Highwaymen Motorcycle Club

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Highwaymen MC
Highwaymen logo.png
MottoHighwaymen forever, forever Highwaymen
LocationDetroit, Michigan
TypeOutlaw motorcycle club
RegionMidwestern and Southern United States[1]
Websitewww.detroithighwaymen.com Edit this on Wikidata

The Highwaymen Motorcycle Club is a one-percenter outlaw motorcycle club The club was formed in Detroit, Michigan in 1954.[1][2] The club has undergone a number of large-scale police and FBI investigations, most notably in 1973, 1987 and 2007.[2] In the early 1970s several members were convicted of bombings and raids of the homes and the clubhouses of rival motorcycle clubs.[3]

The club is the largest in the Detroit area, with over three hundred members,[4] and chapters in Alabama, Florida, Indiana, Kentucky, Missouri, Ohio, and Tennessee.[2][5] Their insignia is a winged skeleton wearing a motorcycle cap and leather jacket, and their colors are black and silver. Their motto is,"Yeah, though we ride the highways in the shadow of death, we fear no evil,as we are the evilest "mother fuckers" on theHighway."("H.F.F.H.").[citation needed] James Blake Miller, the "Marlboro Marine", is a member of the Kentucky Highwaymen, many of whom, like Miller, are veterans suffering from posttraumatic stress disorder.[6][7] The Highwaymen are banned from the Detroit Federation of Motorcycle Clubs, which was created in the 1970s to resolve motorcycle gang turf wars.[2]

In 1955, the Highwaymen were actually listed as an American Motorcyclist Association (AMA) sanctioned club,[8] a form of mainstream respectability which outlaw motorcycle clubs would, over the course of the 1950s and 1960s, come to reject as the very definition of 'outlaw' and 'one-percenter,' just as much as the AMA rejected outlaw clubs from their midst.[9]

Criminal activities[edit]

Detroit Highwaymen clubhouse. It was subject to forfeiture in 2010 for being a drug den.[10]

On May 5, 2007, the Federal Bureau of Investigation arrested 40 members and associates of the Detroit chapter of the Highwaymen on a number of charges including racketeering, murder for hire, assault, police corruption, cocaine trafficking, vehicle theft, and mortgage and insurance fraud. Twenty-nine illegal firearms, including assault rifles, shotguns and handguns, were also found when FBI agents raided homes and the chapter's clubhouse. The investigation into the club lasted two years and involved wiretaps and two informants, one of whom was eventually murdered.[2]

High-ranking Highwaymen member Randell Lee McDaniel was arrested for running a chop shop in Lansing, Michigan on June 13, 2007. The investigation by the Monroe County Auto Theft Enforcement began in October 2006 and served several search warrants on properties owned by McDaniel. He was charged with conducting a criminal enterprise, operating a chop shop, motor vehicle theft and possessing a controlled substance.[11]

Four police officers and a member of the Highwaymen were indicted on March 12, 2008 by a federal grand jury in Detroit on charges stemming from the 2007 investigation into drug trafficking. Highwaymen member Sean Donovan, who was already incarcerated on stolen property charges, was charged with possession with intent to distribute marijuana and Vicodin. The four police officers were also jailed for corruption.[12][13]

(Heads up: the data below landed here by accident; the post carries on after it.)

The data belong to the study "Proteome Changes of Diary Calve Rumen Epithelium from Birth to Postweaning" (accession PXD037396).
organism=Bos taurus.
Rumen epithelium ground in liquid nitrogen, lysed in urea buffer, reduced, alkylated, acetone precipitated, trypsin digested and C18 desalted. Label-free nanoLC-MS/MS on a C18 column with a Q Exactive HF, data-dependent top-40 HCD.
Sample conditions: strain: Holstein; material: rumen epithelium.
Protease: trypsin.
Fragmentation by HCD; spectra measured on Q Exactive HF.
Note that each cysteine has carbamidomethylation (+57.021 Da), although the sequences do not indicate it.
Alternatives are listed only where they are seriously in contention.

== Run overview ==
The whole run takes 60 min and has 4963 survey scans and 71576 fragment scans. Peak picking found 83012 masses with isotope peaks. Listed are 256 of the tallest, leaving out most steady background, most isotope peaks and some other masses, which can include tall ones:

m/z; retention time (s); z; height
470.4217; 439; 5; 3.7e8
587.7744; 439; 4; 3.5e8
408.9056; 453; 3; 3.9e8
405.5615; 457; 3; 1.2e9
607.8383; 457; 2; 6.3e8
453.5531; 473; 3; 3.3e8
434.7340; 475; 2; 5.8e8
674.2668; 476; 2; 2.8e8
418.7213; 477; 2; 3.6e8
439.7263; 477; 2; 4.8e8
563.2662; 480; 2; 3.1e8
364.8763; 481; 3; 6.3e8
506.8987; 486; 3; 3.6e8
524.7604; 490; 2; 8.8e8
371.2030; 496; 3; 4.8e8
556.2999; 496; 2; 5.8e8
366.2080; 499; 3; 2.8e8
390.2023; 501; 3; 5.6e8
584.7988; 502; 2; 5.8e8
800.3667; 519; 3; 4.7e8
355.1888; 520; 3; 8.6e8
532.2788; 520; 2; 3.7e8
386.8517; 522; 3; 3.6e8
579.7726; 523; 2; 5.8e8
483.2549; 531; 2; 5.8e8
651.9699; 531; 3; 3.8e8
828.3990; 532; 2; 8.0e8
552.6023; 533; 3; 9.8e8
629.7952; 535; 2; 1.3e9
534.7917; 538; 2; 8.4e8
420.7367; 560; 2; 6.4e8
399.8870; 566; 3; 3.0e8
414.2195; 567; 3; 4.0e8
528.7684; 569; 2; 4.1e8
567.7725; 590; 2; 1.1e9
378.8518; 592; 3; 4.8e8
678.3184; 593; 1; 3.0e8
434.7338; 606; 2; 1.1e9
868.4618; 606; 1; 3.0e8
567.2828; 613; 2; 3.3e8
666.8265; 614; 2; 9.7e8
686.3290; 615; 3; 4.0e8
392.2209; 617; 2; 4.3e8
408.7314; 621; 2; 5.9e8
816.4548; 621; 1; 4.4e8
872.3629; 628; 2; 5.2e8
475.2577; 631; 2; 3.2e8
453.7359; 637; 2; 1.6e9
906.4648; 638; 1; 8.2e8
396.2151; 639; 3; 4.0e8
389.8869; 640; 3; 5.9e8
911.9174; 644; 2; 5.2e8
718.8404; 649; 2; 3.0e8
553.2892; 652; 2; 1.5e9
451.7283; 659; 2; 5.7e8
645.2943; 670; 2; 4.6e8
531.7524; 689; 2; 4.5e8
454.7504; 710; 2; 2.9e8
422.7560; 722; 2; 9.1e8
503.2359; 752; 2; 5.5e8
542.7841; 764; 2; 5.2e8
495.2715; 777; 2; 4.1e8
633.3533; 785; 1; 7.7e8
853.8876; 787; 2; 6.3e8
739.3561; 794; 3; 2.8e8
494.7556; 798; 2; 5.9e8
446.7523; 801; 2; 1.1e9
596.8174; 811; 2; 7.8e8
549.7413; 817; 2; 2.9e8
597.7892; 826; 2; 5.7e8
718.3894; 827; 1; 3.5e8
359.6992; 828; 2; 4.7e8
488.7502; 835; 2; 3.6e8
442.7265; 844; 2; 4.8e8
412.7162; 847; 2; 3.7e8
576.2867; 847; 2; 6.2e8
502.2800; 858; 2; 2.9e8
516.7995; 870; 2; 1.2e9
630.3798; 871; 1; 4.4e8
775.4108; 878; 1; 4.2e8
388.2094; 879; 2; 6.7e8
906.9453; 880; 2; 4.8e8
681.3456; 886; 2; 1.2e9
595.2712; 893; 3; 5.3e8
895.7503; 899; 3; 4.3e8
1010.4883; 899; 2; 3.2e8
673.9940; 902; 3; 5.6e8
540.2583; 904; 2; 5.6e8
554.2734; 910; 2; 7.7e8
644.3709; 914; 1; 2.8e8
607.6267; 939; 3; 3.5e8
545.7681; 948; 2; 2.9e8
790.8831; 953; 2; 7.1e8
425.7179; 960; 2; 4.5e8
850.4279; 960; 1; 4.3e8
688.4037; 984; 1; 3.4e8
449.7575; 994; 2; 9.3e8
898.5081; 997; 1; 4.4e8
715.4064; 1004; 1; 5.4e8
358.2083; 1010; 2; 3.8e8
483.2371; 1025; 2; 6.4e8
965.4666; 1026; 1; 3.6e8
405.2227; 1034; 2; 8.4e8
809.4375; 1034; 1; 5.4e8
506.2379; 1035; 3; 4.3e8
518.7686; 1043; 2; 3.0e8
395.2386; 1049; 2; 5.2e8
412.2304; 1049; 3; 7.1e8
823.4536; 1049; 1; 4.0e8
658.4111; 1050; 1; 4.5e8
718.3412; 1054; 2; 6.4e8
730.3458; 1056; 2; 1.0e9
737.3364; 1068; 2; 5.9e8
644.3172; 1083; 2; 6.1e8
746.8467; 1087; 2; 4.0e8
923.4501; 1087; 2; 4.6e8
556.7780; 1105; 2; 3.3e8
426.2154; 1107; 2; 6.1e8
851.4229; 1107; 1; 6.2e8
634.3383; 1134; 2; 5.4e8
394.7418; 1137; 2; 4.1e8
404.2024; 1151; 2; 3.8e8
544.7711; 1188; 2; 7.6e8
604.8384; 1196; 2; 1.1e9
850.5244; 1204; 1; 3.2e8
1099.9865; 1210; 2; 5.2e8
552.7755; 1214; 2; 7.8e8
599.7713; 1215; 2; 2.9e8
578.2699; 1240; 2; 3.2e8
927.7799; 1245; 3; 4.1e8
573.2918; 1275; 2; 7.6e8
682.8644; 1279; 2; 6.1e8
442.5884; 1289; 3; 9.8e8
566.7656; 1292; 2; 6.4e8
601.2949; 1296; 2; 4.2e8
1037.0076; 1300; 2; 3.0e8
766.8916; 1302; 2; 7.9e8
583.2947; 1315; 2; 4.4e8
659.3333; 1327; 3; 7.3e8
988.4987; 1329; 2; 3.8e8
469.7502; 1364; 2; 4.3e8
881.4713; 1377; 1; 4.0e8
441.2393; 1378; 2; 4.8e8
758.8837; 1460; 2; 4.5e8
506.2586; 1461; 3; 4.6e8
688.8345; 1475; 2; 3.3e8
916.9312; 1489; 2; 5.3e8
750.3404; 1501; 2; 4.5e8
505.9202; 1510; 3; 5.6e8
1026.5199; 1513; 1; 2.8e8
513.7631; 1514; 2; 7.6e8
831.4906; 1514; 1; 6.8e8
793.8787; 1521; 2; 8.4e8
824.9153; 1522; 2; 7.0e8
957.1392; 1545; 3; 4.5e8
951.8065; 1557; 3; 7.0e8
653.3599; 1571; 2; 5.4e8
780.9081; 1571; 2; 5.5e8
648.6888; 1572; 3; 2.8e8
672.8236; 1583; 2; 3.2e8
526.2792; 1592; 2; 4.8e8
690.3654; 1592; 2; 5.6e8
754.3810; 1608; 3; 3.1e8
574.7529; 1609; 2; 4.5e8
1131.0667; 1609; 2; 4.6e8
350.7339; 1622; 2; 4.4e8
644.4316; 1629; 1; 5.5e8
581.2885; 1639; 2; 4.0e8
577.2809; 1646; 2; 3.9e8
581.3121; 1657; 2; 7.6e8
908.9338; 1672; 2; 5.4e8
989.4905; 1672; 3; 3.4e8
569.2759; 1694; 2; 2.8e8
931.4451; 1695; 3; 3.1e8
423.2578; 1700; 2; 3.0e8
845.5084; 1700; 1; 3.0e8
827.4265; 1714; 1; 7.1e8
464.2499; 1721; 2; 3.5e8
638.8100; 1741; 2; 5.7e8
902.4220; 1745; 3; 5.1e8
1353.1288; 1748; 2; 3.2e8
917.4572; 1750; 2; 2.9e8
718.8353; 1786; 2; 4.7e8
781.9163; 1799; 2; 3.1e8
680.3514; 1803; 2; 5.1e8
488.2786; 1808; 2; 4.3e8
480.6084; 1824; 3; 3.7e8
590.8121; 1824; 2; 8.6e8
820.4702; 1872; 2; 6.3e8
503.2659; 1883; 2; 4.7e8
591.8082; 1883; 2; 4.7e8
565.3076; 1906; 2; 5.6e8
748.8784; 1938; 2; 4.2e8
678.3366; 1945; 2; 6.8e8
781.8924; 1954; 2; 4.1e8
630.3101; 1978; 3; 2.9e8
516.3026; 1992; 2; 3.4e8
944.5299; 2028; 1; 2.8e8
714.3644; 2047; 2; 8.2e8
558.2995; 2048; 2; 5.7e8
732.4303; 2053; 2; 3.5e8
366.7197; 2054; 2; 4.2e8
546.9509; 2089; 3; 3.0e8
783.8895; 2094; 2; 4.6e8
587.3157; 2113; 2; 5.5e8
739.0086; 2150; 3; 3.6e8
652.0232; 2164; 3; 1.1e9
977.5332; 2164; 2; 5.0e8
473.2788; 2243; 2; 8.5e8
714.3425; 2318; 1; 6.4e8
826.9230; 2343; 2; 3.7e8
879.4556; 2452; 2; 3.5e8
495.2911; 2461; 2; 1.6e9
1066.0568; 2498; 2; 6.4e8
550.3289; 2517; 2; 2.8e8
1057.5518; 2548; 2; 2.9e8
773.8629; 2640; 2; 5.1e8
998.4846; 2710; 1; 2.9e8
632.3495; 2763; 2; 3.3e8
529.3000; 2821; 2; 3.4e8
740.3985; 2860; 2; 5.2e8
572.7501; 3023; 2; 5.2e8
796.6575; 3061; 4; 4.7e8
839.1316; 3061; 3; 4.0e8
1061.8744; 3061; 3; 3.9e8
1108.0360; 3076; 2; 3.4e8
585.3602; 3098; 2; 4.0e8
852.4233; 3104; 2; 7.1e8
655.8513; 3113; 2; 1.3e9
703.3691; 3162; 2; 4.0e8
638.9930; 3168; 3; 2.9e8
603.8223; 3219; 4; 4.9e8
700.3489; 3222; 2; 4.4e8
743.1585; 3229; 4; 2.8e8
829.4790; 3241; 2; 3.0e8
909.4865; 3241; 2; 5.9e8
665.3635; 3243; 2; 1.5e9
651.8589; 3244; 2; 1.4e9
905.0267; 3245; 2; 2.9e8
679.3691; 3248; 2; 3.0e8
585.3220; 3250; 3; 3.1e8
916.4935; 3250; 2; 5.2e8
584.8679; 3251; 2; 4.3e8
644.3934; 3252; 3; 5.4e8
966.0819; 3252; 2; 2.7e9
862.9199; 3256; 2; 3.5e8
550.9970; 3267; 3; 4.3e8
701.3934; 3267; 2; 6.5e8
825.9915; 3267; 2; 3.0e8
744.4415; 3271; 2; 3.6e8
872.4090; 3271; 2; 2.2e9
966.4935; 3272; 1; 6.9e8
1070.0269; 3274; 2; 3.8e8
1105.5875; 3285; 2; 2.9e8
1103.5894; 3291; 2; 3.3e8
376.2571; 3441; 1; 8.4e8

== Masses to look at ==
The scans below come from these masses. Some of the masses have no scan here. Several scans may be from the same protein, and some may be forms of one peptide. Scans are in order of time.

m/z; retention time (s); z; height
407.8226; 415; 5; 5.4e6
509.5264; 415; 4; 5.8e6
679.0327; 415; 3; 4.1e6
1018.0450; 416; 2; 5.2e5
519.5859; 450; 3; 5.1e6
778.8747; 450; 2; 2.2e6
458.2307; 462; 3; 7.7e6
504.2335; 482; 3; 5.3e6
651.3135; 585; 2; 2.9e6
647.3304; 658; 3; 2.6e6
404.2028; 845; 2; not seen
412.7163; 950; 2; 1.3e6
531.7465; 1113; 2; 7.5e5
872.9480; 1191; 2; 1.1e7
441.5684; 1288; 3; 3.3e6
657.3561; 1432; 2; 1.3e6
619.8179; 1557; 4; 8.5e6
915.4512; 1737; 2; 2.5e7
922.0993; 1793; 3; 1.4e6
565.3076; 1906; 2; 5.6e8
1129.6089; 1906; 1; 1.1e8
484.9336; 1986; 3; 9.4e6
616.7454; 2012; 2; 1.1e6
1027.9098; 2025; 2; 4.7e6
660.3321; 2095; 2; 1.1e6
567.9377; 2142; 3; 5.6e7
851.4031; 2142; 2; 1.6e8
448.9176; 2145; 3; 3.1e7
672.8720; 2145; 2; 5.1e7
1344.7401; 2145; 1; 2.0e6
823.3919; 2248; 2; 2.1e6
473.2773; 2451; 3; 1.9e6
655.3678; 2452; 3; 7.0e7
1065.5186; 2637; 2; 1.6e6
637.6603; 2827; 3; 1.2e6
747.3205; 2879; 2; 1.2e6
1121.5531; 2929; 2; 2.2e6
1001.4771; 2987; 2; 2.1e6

1. ^ a b c US Department of Justice (14 May 2009), Members of "Highwaymen Motorcycle Club" Indicted on Violent Crime, Drug, and Gun Charges; Arrests Part of Ongoing Initiative Targeting the "Highwaymen", archived from the original on 15 October 2010
  2. ^ a b c d e f Egan, Paul (June 16, 2007), "FBI targets biker club; 40 indicted so far as FBI builds racketeering case against Highwaymen", The Detroit News, retrieved 2010-01-08
  3. ^ Wilkinson, Mike (13 March 2008), "4 cops indicted in Highwaymen probe; Metro officers, attorney face charges from FBI's drug investigation of motorcycle gang", Detroit News, Detroit, Michigan, p. A.1
  4. ^ Leaders Of The Detroit Highwaymen Found Guilty Of Racketeering, Drug And Weapons Charges, States News Service, 8 December 2010
  5. ^ Egan, Paul (6 April 2010), "Biker club portrayals clash; Fed racketeering trial's opening statements focus on character of accused Highwaymen", Detroit News, p. A.3
  6. ^ Luis Sinco, Rescue operation aims to save a wounded warrior Archived 2009-06-28 at the Wayback Machine, Los Angeles Times, November 12, 2007.
  7. ^ Eliscu, Jenny (3 April 2008), "This Is The Face Of The War In Iraq The Mind Behind It Will Never Be The Same", Rolling Stone, New York, NY, no. 1049, p. 56 (6 pages)
  8. ^ Assoc, American Motorcyclist (September 1955), "Another list of AMA clubs!", American Motorcyclist, vol. 9 no. 9, ISSN 0277-9358, retrieved 2011-01-03
  9. ^ Dulaney, William L. (November 2005), "A Brief History of "Outlaw" Motorcycle Clubs", International Journal of Motorcycle Studies
  10. ^ Snell, Robert (1 November 2010), "Feds may seize Highwaymen headquarters; Southwest Detroit facility was allegedly used for drug sales", Detroit News, Detroit, Michigan, p. A.3
  11. ^ Motorcycle Gang Chop Shop Shut Down in Southeast Michigan
  12. ^ Stephen J. Murphy United States Attorney, Four Police Officers Indicted In Connection With Highwaymen Motorcycle Club Investigation, US Department of Justice, archived from the original on 2008-05-14, retrieved 2010-01-08
  13. ^ United Press International (March 13, 2008), 4 cops charged in motorcycle club case, retrieved 2010-01-08

External links[edit]